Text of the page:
Since I no longer do an annual craft fair, I am not compelled to create "inventory" and now only knit what I love and am in the mood for. Yet I am almost always working on something and once finished I can easily let go. It seems to be about the act rather than acquisition. Since I don't need as many pairs of socks (or sweaters or scarves or hand warmers) as I turn out, they generally disappear onto other feet, hands, necks, heads...because other people love these things, too. Strangers, friends, family. It gives me great pleasure when I see or hear of someone wearing socks or hand warmers I knitted, a granddaughter wearing the felted bag, a poet using the teapot cosy as she writes and sips hot tea.

Wednesday, November 12, 2014


Away from this blog for a long long time, I will try to catch up. Back in Taos now after six weeks or so in the east with friends, family, and a writing retreat. Ron was informed that he is "cancer-free" and although he has to build up his strength and gain some weight, he managed to take care of himself in my absence. Actually, I think he was pleased to be free of my nagging him to eat! I walked a lot, knitted some, wrote a lot and did some shopping in the tri-state area. I found a couple of cool yarn shops and indulged in some Malabrigo Finito yarn for handwarmers and a shawlette (kettle dyed in Uruguay).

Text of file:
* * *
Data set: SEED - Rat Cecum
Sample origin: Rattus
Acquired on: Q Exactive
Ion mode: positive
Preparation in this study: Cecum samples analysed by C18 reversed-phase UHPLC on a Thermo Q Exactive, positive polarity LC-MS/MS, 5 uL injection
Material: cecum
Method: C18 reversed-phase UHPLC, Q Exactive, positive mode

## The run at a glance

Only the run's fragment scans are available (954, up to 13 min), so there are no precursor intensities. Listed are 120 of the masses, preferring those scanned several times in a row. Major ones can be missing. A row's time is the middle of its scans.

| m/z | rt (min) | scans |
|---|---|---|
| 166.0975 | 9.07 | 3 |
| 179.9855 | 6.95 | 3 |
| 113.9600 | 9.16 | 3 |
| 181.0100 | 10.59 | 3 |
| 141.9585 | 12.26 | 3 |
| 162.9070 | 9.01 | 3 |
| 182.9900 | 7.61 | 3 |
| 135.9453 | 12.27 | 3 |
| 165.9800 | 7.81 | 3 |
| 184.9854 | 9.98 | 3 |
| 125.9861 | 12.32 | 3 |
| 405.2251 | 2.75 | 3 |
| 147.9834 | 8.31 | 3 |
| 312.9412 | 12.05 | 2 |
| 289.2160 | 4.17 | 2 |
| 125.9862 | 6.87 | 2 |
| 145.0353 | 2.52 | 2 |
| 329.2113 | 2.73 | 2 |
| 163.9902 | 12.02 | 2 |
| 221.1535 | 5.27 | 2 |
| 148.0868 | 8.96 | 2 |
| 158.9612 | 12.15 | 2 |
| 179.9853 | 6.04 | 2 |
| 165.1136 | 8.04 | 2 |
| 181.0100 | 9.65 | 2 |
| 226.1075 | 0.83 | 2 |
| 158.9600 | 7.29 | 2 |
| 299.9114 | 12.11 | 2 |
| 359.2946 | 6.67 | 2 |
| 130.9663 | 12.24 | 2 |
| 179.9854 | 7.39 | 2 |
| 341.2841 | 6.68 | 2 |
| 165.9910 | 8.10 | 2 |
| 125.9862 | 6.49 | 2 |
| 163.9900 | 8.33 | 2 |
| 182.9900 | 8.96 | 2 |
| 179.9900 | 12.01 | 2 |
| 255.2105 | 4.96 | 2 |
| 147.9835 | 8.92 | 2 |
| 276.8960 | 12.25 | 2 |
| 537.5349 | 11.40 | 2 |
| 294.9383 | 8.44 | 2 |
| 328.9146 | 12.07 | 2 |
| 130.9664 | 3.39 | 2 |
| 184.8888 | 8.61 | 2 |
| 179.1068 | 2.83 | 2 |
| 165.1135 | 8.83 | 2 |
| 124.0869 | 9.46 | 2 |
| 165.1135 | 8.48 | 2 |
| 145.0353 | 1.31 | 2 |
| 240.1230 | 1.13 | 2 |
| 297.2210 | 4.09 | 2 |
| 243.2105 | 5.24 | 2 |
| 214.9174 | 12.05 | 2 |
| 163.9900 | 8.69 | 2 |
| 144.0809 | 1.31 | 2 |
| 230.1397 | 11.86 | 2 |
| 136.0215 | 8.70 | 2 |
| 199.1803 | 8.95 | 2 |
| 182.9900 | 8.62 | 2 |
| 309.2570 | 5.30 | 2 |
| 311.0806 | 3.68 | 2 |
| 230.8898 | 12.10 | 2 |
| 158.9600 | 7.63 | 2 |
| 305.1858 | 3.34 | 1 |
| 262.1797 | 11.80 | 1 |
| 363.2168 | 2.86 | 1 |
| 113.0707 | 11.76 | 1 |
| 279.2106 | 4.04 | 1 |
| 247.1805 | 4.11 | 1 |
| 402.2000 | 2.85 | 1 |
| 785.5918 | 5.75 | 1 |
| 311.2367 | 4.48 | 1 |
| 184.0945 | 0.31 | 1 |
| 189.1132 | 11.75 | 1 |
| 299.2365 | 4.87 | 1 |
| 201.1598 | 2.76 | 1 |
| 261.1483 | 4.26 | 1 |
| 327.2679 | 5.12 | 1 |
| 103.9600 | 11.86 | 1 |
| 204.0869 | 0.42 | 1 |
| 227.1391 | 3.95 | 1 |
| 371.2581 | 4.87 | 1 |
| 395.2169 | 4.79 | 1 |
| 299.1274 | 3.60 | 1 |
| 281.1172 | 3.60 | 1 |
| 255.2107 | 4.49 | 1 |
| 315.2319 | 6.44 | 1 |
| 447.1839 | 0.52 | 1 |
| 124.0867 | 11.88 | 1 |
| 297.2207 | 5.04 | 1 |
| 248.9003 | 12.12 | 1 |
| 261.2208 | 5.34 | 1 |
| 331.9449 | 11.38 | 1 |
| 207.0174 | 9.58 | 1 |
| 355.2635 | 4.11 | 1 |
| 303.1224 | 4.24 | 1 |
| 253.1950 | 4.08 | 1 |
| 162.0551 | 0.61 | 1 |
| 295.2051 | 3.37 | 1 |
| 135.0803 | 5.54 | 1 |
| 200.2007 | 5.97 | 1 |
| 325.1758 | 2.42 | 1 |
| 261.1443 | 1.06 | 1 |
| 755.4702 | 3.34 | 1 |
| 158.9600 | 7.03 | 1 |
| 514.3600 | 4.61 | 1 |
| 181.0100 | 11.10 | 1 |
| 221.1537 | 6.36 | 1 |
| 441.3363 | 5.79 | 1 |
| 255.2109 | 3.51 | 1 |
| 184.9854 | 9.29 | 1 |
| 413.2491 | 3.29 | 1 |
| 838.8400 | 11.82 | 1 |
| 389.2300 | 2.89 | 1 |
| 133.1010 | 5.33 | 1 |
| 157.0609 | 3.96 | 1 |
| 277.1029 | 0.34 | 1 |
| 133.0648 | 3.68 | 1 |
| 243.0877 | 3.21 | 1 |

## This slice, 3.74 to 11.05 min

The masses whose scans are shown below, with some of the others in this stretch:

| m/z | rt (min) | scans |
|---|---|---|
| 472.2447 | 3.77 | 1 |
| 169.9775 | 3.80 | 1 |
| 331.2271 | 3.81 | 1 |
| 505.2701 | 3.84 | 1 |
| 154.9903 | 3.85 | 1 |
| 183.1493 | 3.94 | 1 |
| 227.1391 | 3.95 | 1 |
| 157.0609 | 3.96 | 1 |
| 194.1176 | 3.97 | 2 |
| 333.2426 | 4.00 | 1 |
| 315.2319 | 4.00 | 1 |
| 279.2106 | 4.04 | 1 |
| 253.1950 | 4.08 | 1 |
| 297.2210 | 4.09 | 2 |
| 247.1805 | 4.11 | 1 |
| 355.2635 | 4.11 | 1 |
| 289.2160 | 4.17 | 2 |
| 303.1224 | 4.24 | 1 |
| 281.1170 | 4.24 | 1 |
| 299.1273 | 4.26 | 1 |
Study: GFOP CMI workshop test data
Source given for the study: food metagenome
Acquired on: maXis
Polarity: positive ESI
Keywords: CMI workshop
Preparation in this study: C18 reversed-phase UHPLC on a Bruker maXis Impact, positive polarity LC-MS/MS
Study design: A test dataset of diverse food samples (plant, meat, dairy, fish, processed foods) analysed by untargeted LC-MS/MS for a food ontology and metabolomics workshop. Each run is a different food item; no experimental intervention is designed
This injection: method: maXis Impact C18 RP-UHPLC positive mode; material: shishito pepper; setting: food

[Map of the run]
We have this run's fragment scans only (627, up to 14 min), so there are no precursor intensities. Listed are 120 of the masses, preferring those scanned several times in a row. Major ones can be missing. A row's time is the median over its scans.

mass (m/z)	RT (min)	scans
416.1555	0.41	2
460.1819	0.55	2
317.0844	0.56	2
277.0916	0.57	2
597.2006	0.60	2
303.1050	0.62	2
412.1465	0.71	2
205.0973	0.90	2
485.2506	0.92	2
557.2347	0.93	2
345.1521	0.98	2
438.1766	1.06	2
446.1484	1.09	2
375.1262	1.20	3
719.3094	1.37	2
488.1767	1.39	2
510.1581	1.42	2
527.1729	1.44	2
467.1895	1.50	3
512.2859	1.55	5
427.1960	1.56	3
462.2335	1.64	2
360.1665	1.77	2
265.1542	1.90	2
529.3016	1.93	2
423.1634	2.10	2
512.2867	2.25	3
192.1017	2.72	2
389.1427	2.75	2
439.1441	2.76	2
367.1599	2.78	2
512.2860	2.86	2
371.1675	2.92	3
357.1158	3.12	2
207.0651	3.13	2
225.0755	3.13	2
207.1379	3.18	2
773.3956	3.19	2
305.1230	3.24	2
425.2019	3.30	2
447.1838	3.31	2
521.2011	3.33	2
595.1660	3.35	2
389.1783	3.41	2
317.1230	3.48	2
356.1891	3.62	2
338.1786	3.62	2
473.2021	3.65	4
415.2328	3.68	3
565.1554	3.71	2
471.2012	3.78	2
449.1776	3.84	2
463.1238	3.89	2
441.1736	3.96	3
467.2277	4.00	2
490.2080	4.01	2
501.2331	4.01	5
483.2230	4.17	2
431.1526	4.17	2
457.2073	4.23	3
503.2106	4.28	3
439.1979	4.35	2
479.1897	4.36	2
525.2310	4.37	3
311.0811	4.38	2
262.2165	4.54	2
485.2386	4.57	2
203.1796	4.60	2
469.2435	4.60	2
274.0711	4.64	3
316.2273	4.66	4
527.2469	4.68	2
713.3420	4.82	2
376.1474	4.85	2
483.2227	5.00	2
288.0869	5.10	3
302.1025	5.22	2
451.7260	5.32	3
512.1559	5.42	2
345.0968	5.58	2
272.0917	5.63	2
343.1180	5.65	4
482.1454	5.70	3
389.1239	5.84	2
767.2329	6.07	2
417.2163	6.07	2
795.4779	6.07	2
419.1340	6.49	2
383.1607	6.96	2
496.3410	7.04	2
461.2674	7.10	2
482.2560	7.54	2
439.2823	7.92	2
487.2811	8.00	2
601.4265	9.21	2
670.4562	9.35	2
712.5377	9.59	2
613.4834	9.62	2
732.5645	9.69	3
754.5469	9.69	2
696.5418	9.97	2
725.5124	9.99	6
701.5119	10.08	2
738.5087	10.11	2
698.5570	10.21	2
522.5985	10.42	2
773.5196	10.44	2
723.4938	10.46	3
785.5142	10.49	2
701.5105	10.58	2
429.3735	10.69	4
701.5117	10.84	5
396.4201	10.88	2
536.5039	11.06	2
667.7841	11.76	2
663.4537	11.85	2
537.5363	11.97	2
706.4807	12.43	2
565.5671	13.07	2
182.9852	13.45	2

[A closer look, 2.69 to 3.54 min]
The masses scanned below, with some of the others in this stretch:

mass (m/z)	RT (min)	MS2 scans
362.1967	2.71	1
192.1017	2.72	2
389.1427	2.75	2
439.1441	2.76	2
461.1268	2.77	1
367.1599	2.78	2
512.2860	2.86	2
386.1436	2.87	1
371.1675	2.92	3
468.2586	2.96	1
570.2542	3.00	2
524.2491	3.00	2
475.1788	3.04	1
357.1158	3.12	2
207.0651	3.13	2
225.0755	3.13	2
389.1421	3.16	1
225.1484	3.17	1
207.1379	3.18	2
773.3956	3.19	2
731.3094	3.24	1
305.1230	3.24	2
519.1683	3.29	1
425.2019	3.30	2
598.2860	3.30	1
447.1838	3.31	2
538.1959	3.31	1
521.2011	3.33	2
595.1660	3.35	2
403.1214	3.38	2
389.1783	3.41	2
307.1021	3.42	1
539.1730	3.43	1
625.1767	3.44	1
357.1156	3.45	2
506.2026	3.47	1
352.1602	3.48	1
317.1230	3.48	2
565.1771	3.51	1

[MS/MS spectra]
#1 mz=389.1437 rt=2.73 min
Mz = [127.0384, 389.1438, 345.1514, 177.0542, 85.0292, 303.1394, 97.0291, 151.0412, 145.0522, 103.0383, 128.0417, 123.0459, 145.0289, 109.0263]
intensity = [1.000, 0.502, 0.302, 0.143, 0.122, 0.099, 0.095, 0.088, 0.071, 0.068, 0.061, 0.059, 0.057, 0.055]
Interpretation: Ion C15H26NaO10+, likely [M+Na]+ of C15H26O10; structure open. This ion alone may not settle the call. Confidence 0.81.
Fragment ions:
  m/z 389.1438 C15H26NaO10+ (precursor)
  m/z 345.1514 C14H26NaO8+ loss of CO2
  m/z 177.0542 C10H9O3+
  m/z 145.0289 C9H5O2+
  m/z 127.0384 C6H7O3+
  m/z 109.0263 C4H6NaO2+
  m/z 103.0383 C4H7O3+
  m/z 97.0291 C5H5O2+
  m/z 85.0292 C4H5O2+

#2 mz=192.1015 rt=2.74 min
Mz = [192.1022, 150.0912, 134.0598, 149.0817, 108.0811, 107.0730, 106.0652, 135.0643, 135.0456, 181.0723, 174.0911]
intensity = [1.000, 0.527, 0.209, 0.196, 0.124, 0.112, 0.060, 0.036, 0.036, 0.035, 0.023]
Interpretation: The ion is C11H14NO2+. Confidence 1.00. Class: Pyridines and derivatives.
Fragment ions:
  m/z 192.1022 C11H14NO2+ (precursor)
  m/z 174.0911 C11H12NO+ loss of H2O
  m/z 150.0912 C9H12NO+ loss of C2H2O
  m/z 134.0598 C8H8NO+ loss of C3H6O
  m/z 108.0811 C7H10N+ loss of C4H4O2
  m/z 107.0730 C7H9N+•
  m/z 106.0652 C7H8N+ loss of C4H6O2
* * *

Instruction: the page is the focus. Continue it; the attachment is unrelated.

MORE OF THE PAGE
I (and my eager assistants) had fun "researching" the ubiquitous New York black and white cookie (the one shown is not the traditional version, but it will do). We had to give up the profject when our jeans got a bit too tight. But we will eventually resume for the cause!
I will post about this fun "project" soon. Back east I got to hang out with some new friends.  One friend, today, sent a photo of a Christmas tree trimmed with balls of cashmere yarn! So you see, besides cookies, they got to know me pretty well! Since my granddaughter and great grandson are planning to visit again in early December I may have to trim a Christmas tree this year -- and while it may not be all about cashmere, it could easily be about yarn balls. If they come though, I suspect I might be forced to open those boxes of old old Xmas ornaments stashed in the garage. We are a sentimental lot -- and I haven't seen those contents in many years. Which reminds me that a high point of my visit was being with my older brother Frank (and his beautiful wife Rita) for a whole day. He cooked for me and we reminisced and laughed a lot (also drank Scotch at 4 pm -- his daily prescription for good health (he's going to be 87 in January so manybe he's on to something).